Misconceived Mortality: Solitary Birth and Maternal Mortality Among the Rarámuri of Northern Mexico
This chapter discusses the relationship between solitary birth as practiced by the indigenous Rarámuri (Tarahumara) of Northern Mexico and efforts to decrease maternal mortality by ensuring that all births are attended by a skilled attendant. The on-the-ground impact of international and national health ideologies, which intend to eradicate the practice of solitary birth, may not be as hoped if and when cultural predilections are ignored. Indigenous Rarámuri have a long tradition of giving birth alone or with trusted family members, such as husbands and female relatives, and continue to do so even when living in an urban area where health care services are accessible. Hesitance among Rarámuri women to use reproductive health care services stems from the fact that such care is based upon western ideology that ignores and stigmatizes their own cultural worlds and belief systems. Fear of going to hospitals and clinics and associating with outsiders (non-Rarámuri) at birth can be stronger than fear of death or birthing alone. Contributing factors include reproductive health care focused on family planning, inaccurate statistical data, institutional racism, and lack of cultural awareness on the part of health care providers and policy makers. Some suggestions to improve reproductive care for Rarámuri women are provided.
KeywordsIndigenous women Maternal health Rarámuri Tarahumara Central America Mexico Chihuahua Solitary birth Indigenous pregnancy Stigmatization Pregnancy disorders Maternal death Maternal mortality Reproductive health Unassisted birth Contraception Traditional birth attendant Partera
- Bennett, W. C., & Zingg, R. M. (1935). The Tarahumara. Chicago: University of Chicago Press.Google Scholar
- Brambila, D. (1976). Diccionario Rarámuri-Castellano (Tarahumar). México, DF: Obra Nacional de la Buena Prensa.Google Scholar
- Espino Loya, S. (1987) Kuira. Chihuahua City, ENAH: Dirección General de Desarrollo Social, Dept. de Educación, Coordinación de Fomenta a la Expresión Cultural.Google Scholar
- Family Care International. (2002). Safe motherhood fact sheet. Retrieved from www.safemotherood.org.
- Ginsburg, F. D., & Rapp, R. (1995). Conceiving the new world order: The global politics of reproduction. Berkeley & Los Angeles: University of California Press.Google Scholar
- Janes, C. R. (2001). Free markets and dead mothers: economic transition and the collapse of health care in Mongolia. Paper presented at the Annual Meetings of the Society for Applied Anthropology, Merida, Mexico.Google Scholar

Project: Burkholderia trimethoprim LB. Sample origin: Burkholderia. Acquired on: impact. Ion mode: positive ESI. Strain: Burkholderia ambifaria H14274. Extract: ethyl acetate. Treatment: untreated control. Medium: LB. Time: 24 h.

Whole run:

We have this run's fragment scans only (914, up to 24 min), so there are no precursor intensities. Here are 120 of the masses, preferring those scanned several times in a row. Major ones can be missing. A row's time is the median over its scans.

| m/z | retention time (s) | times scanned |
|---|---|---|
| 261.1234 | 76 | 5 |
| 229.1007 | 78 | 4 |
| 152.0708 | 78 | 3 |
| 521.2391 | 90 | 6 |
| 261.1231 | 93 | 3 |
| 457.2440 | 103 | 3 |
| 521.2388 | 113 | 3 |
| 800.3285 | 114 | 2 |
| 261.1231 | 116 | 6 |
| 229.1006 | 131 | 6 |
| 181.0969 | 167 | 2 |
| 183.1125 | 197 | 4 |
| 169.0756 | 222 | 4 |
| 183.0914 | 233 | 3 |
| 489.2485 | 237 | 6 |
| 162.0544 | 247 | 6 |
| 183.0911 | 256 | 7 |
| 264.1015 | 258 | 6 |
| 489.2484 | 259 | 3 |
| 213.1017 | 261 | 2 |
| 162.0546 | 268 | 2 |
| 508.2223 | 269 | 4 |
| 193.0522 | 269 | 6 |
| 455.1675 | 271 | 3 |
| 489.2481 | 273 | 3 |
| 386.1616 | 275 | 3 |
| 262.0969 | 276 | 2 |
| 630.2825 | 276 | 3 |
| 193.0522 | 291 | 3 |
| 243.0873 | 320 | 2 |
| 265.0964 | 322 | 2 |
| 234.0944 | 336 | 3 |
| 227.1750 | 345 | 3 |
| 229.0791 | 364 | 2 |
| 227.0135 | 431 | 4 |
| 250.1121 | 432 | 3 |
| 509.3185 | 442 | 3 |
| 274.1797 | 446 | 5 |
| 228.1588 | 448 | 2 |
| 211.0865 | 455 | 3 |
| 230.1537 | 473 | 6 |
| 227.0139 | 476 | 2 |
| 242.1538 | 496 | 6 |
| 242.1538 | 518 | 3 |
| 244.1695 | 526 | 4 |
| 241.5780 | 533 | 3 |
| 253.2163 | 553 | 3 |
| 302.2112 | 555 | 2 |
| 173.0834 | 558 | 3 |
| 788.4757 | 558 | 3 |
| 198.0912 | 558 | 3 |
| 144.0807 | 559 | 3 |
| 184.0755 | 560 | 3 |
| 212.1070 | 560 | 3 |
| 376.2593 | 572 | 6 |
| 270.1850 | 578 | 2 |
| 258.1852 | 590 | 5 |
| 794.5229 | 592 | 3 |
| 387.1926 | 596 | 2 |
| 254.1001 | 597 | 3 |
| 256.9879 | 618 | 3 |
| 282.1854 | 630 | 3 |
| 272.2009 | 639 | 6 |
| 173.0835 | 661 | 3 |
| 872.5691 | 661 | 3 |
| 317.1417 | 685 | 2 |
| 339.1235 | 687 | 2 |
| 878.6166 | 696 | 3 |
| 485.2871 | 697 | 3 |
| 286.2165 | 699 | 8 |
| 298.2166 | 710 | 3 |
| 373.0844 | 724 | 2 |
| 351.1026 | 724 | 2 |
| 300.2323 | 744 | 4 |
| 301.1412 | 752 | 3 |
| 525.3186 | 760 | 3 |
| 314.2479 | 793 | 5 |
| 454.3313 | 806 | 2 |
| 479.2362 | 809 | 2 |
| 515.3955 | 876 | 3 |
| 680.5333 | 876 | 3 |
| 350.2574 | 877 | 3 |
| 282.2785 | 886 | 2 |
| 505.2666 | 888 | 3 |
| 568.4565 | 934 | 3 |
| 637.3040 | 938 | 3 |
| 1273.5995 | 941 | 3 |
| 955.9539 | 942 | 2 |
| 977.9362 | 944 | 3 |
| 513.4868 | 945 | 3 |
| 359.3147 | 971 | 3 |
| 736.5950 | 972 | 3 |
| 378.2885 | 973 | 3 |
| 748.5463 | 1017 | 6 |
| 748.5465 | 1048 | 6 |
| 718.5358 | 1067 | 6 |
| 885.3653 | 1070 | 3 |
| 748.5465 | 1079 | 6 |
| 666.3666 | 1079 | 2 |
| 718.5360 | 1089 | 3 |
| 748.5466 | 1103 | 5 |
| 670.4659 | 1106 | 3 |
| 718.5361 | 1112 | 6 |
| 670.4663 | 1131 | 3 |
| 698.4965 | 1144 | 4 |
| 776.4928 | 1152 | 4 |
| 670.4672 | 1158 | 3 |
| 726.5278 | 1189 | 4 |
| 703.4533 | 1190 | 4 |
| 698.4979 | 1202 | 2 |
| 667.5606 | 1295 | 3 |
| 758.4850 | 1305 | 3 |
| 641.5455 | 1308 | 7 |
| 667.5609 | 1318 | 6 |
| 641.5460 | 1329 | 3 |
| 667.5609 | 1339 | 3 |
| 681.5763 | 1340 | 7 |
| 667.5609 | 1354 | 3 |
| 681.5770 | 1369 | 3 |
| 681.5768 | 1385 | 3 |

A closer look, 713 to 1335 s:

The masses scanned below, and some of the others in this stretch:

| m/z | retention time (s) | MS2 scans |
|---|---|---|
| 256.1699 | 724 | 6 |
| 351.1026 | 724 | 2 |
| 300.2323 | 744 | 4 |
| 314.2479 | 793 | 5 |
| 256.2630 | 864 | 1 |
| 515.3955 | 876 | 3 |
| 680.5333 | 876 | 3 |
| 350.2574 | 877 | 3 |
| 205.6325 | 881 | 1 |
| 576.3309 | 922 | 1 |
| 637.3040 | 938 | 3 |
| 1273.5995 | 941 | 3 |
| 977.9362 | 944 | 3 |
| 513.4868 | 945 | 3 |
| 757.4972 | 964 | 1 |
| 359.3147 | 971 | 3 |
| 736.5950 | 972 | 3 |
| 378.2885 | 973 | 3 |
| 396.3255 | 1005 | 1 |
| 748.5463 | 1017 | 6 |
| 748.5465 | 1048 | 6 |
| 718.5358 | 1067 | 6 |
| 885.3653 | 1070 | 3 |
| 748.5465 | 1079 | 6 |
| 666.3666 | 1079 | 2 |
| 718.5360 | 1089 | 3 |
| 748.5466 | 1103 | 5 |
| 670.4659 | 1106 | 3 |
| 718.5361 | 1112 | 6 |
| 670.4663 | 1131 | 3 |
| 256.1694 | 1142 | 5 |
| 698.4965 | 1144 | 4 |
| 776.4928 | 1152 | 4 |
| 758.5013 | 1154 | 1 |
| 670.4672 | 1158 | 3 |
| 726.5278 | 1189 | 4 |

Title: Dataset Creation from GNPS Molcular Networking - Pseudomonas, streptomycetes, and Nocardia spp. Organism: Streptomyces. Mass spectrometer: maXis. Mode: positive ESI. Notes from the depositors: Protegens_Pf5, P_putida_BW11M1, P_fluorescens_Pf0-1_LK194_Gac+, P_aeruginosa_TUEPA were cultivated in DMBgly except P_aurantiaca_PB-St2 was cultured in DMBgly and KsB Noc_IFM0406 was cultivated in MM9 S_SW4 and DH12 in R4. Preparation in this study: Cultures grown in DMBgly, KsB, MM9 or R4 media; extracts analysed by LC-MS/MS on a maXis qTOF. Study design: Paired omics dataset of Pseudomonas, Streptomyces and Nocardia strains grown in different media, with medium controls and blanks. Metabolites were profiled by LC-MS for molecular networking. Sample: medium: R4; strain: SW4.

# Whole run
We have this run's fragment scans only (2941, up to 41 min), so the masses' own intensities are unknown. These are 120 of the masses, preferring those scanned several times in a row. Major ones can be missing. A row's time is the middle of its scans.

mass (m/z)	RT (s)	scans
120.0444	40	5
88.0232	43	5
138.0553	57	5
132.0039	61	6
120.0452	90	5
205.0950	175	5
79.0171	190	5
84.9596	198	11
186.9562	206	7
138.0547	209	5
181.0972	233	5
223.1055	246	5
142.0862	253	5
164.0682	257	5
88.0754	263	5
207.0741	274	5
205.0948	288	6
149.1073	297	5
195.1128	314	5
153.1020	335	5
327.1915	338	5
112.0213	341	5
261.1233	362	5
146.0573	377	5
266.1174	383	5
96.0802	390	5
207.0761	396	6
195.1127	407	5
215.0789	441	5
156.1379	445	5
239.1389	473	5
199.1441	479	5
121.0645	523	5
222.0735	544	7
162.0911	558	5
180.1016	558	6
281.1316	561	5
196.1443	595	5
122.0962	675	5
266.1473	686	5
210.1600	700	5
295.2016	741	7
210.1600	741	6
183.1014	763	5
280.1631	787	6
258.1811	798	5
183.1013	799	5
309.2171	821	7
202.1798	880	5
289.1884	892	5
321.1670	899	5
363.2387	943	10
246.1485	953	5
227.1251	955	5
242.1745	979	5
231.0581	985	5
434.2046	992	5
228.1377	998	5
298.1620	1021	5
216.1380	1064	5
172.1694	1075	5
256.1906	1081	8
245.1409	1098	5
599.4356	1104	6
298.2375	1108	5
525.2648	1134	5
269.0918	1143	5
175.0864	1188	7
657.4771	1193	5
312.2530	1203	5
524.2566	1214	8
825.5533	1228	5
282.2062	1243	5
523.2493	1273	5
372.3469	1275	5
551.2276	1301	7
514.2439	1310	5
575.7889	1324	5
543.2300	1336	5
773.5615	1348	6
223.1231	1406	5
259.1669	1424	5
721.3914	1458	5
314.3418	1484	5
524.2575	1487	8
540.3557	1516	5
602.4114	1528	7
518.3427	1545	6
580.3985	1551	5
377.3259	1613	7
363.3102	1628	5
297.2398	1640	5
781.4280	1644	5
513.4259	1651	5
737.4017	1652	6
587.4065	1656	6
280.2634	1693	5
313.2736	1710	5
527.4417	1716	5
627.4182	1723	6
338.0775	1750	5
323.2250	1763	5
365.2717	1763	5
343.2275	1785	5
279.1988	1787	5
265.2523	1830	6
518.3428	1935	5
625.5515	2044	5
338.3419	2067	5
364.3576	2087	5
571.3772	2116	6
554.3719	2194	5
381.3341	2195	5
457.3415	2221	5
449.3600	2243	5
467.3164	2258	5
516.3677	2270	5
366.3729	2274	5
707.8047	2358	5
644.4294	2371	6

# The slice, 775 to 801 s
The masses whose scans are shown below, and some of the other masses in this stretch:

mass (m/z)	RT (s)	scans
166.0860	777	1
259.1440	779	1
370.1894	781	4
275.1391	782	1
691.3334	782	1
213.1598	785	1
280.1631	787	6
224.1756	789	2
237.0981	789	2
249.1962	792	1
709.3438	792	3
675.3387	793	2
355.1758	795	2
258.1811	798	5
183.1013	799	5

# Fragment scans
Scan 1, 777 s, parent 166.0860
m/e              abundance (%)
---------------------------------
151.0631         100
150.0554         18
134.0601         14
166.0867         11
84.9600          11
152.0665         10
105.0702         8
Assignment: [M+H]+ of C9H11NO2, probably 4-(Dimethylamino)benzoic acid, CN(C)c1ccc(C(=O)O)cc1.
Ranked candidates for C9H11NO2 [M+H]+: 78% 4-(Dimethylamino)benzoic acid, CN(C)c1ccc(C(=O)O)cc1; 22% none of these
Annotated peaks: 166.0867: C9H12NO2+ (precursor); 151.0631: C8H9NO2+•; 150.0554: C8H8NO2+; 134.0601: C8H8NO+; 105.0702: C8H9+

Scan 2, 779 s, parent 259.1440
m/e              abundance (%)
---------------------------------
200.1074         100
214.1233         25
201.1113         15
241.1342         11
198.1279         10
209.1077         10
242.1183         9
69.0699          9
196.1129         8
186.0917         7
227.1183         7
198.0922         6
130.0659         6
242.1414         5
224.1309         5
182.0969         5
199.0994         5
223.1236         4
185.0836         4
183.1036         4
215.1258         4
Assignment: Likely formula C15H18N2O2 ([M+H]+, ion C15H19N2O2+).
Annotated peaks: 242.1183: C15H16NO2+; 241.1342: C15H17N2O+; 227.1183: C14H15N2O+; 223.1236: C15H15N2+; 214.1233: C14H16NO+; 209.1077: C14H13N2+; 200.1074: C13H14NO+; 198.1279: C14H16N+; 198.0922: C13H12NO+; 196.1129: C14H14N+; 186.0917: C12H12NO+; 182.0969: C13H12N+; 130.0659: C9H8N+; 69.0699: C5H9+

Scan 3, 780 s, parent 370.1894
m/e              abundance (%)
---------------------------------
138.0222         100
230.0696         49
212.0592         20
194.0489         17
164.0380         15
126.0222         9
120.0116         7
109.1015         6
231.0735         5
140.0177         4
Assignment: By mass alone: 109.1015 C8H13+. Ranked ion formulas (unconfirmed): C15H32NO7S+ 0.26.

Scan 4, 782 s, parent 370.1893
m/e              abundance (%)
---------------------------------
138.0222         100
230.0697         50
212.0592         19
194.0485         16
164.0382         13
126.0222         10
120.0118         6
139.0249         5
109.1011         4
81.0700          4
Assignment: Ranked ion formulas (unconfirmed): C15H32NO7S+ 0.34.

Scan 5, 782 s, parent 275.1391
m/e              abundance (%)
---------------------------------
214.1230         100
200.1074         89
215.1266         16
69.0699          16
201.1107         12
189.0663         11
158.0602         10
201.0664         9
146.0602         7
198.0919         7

- Langer, A., Hernández, B., & Lozano, R. (1994). La morbimortalidad materna en México: niveles y causas. In M. Elu, A. Langer, & A. (Eds.), Maternidad sin riesgos en México (pp. 23–29). IMSS: México, DF.Google Scholar
- Lozano, R., Hernández, B., & Langer, A. (1994). Factores sociales y económicos de la mortalidad materna en México. In M. Elu & A. Langer (Eds.), Maternidad sin Riesgos en México (pp. 43–51). México DF: IMSS.Google Scholar
- Merrill, W. (1988). Rarámuri souls: Knowledge and social process in Northern Mexico. Washington DC: Smithsonian Institution Press.Google Scholar
- Miller, J. (2003). Birthing practices of the Rarámuri of Northern Mexico. PhD. Dissertation. Tucson, AZ: University of Arizona. Retrieved from http://hdl.handle.net/10150/289917.
- Miller, J. (2009). Husband-assisted birth among the Rarámuri of Northern Mexico. In M. Inhorn, T. Tjørnhøj-Thomsen, H. Goldberg, & M. la Cour Mosegaard (Eds.), Reconceiving the second sex: Men, masculinity, and reproduction (pp. 327–348). New York & Oxford: Berghan Books.Google Scholar
- Miller, J. (2010). Solitary, husband, and kin-assisted birth among the Rarámuri of Northern Mexico: Considerations for normal birth. Paper presented at the 5th International Normal Labour and Birth Research Conference Vancouver: University of British Columbia.Google Scholar
- Royston, E., & Armstrong, S. (Eds.). (1989). Preventing maternal deaths. Geneva: World Health Organization.Google Scholar
- Schwartz, D. A. (2015a). The pathology of maternal death—the importance of accurate autopsy diagnosis for epidemiologic surveillance and prevention of maternal mortality in developing countries. In D. A. Schwartz (Ed.), Maternal mortality: Risk factors, anthropological perspectives, prevalence in developing countries and preventive strategies for pregnancy-related death (pp. ix–xiv). New York: Nova Science Publishers, Inc..Google Scholar
- Schwartz, D. A. (2015b). Interface of epidemiology, anthropology and health care in maternal death prevention in resource-poor nations. In D. A. Schwartz (Ed.), Maternal mortality: Risk factors, anthropological perspectives, prevalence in developing countries and preventive strategies for pregnancy-related death (pp. ix–xiv). New York: Nova Science Publishers, Inc..Google Scholar
- Way, C. (Ed.). (2016). The Millennium Goals Report 2015. Geneva: United Nations.Google Scholar
- WHO, ICM & FIGO. (2004). Making pregnancy safer: the critical role of the skilled attendant. Geneva: World health Organization. Retrieved from http://www.who.int/maternal_child_adolescent/documents/9241591692/en/. Google Scholar